For all the attention placed on the recent failures of Silicon Valley Bank, Signature Bank, and First Republic Bank, surprisingly little focus has been placed on what exactly sparked the fastest bank run in US history (SVB’s), which then triggered the collapse of Signature and First Republic.
Yes, there were bad bets on long-dated US bonds, other signals of poor risk management, and less-than-perfect vigilance by regulators. There were tweets by tech influencers worried about their money. But follow the thread back a bit further, and you’ll land on another cause: crypto banking.
In 2014, Silvergate Capital, a smallish La Jolla, California-based financial institution, became the US’s first crypto-friendly bank, providing the digital currency industry an onramp to the regulated banking system. It attracted additional crypto customers with a platform that allowed them to move money 24/7, 365 days a year. At its peak, the bank’s crypto deposits grew to $14 billion; 95% were non-insured by the Federal Deposit Insurance Corp. (FDIC), increasing the likelihood that depositors would pull their funds at the first sign of trouble.
Building a business model around crypto customers not known for strong operating controls, board oversight, or compliance with money laundering laws was risky. Several of the bank’s deposit customers were investigated, fined, or shut down. The November 2022 collapse of fraud-ridden FTX set off a domino effect, exposing Silvergate’s weak risk-management practices.
FTX was one of Silvergate’s largest depositors, representing almost $1 billion, or around 9%, of the bank’s total deposits. Prior to filing bankruptcy, FTX withdrew those deposits, which destabilized Silvergate and caused other depositors to panic and yank funds, too. In the last quarter of 2022, Silvergate’ s customers removed a staggering 68%, or $12 billion, in deposits.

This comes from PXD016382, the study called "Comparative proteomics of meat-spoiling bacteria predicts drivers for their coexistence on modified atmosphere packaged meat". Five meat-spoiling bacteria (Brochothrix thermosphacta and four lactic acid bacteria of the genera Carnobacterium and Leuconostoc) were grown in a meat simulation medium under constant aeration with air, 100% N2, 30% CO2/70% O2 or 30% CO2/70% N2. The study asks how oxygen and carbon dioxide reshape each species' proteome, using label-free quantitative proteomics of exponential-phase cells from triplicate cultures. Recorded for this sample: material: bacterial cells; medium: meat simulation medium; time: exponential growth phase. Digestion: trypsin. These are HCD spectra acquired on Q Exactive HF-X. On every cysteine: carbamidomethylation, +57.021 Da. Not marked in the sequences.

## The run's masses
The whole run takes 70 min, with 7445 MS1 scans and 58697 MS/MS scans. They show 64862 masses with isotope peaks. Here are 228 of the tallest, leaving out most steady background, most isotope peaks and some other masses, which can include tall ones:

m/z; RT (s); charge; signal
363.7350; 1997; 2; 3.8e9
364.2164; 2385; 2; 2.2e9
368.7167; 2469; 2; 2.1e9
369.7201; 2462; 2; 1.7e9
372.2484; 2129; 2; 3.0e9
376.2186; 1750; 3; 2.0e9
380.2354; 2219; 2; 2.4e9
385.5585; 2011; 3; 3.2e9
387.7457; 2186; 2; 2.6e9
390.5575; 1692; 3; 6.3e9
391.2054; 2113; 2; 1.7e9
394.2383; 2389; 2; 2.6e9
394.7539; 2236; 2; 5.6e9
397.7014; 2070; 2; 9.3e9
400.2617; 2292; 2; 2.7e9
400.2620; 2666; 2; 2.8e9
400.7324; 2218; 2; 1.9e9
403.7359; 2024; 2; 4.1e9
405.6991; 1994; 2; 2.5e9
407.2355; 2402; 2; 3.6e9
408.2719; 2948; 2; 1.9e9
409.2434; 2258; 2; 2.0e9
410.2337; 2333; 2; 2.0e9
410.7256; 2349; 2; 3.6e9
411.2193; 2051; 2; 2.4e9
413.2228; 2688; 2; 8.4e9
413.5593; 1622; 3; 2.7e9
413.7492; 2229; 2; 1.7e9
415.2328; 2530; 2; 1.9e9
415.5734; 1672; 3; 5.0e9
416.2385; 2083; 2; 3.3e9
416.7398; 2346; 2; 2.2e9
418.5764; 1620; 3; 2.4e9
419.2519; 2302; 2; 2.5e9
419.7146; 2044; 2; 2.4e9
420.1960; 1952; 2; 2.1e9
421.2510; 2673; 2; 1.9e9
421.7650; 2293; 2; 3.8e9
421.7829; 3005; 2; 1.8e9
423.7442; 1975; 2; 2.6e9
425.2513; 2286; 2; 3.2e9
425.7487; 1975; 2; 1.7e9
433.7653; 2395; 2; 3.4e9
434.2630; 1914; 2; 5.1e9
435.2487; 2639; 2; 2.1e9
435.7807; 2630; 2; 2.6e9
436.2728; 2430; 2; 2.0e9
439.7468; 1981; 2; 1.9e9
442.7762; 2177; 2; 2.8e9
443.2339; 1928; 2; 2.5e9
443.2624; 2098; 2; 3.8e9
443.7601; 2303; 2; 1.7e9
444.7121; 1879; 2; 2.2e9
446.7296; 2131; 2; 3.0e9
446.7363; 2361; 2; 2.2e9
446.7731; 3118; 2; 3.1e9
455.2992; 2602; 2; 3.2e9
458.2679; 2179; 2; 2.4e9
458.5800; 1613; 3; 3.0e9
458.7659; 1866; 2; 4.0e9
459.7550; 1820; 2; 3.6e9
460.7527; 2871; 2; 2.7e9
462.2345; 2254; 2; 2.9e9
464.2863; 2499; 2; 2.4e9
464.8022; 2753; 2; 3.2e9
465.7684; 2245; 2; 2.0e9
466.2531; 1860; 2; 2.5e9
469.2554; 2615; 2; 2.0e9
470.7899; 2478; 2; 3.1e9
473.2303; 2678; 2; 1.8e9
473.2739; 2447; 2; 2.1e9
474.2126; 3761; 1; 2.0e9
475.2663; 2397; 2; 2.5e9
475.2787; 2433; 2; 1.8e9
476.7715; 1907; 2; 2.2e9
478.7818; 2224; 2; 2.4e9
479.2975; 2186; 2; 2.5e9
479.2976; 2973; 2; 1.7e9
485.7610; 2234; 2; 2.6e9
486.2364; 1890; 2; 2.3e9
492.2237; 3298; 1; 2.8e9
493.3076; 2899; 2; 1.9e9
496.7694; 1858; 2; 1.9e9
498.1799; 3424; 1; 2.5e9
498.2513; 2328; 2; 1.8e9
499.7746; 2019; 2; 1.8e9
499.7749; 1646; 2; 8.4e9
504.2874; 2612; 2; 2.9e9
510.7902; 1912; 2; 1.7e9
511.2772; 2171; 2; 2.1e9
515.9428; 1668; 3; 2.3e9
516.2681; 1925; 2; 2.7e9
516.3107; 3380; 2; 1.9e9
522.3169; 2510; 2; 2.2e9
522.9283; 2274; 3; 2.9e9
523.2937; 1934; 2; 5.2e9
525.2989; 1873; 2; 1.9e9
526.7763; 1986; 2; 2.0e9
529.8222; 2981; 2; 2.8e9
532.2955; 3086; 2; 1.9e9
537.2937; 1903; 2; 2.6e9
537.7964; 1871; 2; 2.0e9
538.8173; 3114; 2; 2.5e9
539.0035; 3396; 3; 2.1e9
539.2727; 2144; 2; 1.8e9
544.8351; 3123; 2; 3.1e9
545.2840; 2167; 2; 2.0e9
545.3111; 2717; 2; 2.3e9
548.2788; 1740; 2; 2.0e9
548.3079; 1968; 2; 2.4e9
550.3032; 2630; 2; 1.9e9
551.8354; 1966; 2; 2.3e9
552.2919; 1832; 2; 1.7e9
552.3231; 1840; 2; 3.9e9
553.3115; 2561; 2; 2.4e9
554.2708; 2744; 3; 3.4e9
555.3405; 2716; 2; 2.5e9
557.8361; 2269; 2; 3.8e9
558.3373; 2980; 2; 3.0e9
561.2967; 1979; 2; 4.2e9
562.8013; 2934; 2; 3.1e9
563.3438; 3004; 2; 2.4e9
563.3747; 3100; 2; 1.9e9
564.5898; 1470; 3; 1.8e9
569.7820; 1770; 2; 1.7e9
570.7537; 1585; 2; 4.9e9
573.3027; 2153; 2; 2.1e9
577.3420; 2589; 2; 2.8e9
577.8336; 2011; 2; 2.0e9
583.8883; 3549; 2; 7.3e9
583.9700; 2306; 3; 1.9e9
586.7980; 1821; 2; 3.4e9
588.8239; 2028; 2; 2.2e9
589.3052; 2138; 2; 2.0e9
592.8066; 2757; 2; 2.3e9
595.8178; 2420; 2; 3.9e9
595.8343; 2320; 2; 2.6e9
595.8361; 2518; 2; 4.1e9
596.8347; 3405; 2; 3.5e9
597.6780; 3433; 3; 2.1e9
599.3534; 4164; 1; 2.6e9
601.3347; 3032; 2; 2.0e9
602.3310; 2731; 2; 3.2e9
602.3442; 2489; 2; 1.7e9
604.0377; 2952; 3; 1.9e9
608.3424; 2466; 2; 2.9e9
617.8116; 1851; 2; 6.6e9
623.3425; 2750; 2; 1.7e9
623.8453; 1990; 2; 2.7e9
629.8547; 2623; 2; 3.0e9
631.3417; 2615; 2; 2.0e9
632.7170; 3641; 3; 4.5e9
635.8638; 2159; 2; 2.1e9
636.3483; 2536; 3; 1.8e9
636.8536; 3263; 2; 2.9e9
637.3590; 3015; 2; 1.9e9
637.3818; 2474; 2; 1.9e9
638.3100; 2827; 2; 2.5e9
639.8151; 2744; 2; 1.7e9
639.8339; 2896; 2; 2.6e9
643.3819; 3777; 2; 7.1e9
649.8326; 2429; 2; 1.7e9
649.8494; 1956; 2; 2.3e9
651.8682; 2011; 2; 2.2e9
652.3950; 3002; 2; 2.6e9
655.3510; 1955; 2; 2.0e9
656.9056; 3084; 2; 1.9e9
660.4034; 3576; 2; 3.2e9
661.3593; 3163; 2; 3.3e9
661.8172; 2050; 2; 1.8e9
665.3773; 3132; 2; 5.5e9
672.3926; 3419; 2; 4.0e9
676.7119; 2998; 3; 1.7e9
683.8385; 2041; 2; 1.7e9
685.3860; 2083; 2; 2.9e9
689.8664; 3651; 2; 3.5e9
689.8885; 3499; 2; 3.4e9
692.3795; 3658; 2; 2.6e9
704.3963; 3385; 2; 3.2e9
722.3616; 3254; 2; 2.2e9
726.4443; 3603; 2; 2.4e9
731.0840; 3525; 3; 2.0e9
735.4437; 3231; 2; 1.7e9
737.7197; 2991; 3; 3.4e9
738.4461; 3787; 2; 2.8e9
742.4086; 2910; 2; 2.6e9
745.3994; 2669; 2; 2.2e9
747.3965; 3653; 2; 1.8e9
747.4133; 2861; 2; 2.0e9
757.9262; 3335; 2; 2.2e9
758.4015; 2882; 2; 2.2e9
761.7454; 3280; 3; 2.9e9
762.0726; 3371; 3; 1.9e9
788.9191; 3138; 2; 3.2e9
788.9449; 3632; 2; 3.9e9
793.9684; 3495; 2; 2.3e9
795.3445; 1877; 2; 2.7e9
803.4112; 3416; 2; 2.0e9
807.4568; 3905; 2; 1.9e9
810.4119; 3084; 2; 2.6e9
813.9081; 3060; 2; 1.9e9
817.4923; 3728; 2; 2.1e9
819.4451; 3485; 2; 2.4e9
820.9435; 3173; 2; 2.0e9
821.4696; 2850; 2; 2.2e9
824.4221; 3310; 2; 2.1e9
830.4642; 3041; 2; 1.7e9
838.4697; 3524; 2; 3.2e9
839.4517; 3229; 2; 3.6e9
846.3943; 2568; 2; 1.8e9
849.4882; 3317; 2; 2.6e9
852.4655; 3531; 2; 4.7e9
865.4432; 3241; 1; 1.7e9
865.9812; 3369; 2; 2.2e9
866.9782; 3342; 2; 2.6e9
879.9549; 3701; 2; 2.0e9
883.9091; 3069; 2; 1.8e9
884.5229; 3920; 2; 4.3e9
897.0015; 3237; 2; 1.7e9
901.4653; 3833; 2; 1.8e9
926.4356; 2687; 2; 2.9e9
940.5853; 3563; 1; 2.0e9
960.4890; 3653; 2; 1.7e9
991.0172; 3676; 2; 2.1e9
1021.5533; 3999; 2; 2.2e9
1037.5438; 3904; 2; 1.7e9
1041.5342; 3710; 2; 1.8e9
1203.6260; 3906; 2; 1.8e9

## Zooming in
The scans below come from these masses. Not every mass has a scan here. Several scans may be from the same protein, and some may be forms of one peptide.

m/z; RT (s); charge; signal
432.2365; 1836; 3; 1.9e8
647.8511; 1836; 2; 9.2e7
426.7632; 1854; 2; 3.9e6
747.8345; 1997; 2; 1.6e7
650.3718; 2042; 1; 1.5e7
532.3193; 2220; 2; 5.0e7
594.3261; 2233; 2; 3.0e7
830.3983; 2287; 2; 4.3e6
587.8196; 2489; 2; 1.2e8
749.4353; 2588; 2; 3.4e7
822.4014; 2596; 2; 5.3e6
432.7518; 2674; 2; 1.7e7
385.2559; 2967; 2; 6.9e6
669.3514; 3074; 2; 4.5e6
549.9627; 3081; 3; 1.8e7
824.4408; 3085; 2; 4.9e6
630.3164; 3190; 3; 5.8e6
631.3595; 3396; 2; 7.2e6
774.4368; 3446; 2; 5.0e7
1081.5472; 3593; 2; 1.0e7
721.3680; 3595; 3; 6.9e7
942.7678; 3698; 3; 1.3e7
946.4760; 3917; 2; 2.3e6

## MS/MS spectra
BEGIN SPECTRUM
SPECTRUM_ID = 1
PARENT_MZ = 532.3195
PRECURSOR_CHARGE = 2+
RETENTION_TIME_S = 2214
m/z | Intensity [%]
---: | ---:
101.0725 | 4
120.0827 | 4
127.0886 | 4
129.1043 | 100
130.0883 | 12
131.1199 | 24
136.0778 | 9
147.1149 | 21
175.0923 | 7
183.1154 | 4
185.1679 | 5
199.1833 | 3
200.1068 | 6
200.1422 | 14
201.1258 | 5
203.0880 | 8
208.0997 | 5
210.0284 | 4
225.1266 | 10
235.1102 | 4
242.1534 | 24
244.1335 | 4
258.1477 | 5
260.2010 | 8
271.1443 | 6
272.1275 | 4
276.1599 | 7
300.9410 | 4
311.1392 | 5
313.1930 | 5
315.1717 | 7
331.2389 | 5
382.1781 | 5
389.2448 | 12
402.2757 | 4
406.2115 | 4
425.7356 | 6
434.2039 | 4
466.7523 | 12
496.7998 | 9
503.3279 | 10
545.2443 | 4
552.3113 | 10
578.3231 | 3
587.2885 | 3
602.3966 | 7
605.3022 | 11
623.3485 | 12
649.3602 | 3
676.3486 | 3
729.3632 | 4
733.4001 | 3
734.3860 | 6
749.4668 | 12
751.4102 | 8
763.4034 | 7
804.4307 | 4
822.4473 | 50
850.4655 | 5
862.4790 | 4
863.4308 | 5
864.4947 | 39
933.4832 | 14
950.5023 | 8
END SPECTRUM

On March 8, 2023, once the extent of depositor panic became public, Silvergate voluntarily closed its doors. The next day, SVB, with 94% percent of its deposits non-FDIC insured, some of which were crypto-based, was in trouble. Over the course of 10 hours, it saw $42 billion in deposits exit, the equivalent of $1 million leaving every second. The next day, deposit customers requested $100 billion in withdrawals. Unable to meet this demand, SVB was seized by the FDIC. This fatal event marked the fastest bank run in US history.
In the previous fastest bank run failure, it had taken not hours or even days but weeks to topple a major bank. (The failure of Washington Mutual in 2008, still the largest bank failure in U.S. history, took 9 days, with depositors withdrawing $16.7 billion.)
In recent testimony before the senate banking hearing, Greg Becker, former SVB CEO, attributed this fatal bank run, in part, to the fall of Silvergate and social media.
Two banks down, the Silvergate-induced bank run raged on. Next up was Signature, a New York-based bank which had been aggressively embracing crypto since 2018. Like Silvergate and SVB, over 90% of Signature’s deposits were non-FDIC insured. Of these deposits, 20% were linked to the crypto industry. Based on deposits, Signature Bank was now the largest crypto bank in America. But on March 10, in only two hours, $20 billion of deposits were withdrawn. That weekend, unable to survive, Signature, like SVB, also was taken over by bank regulators.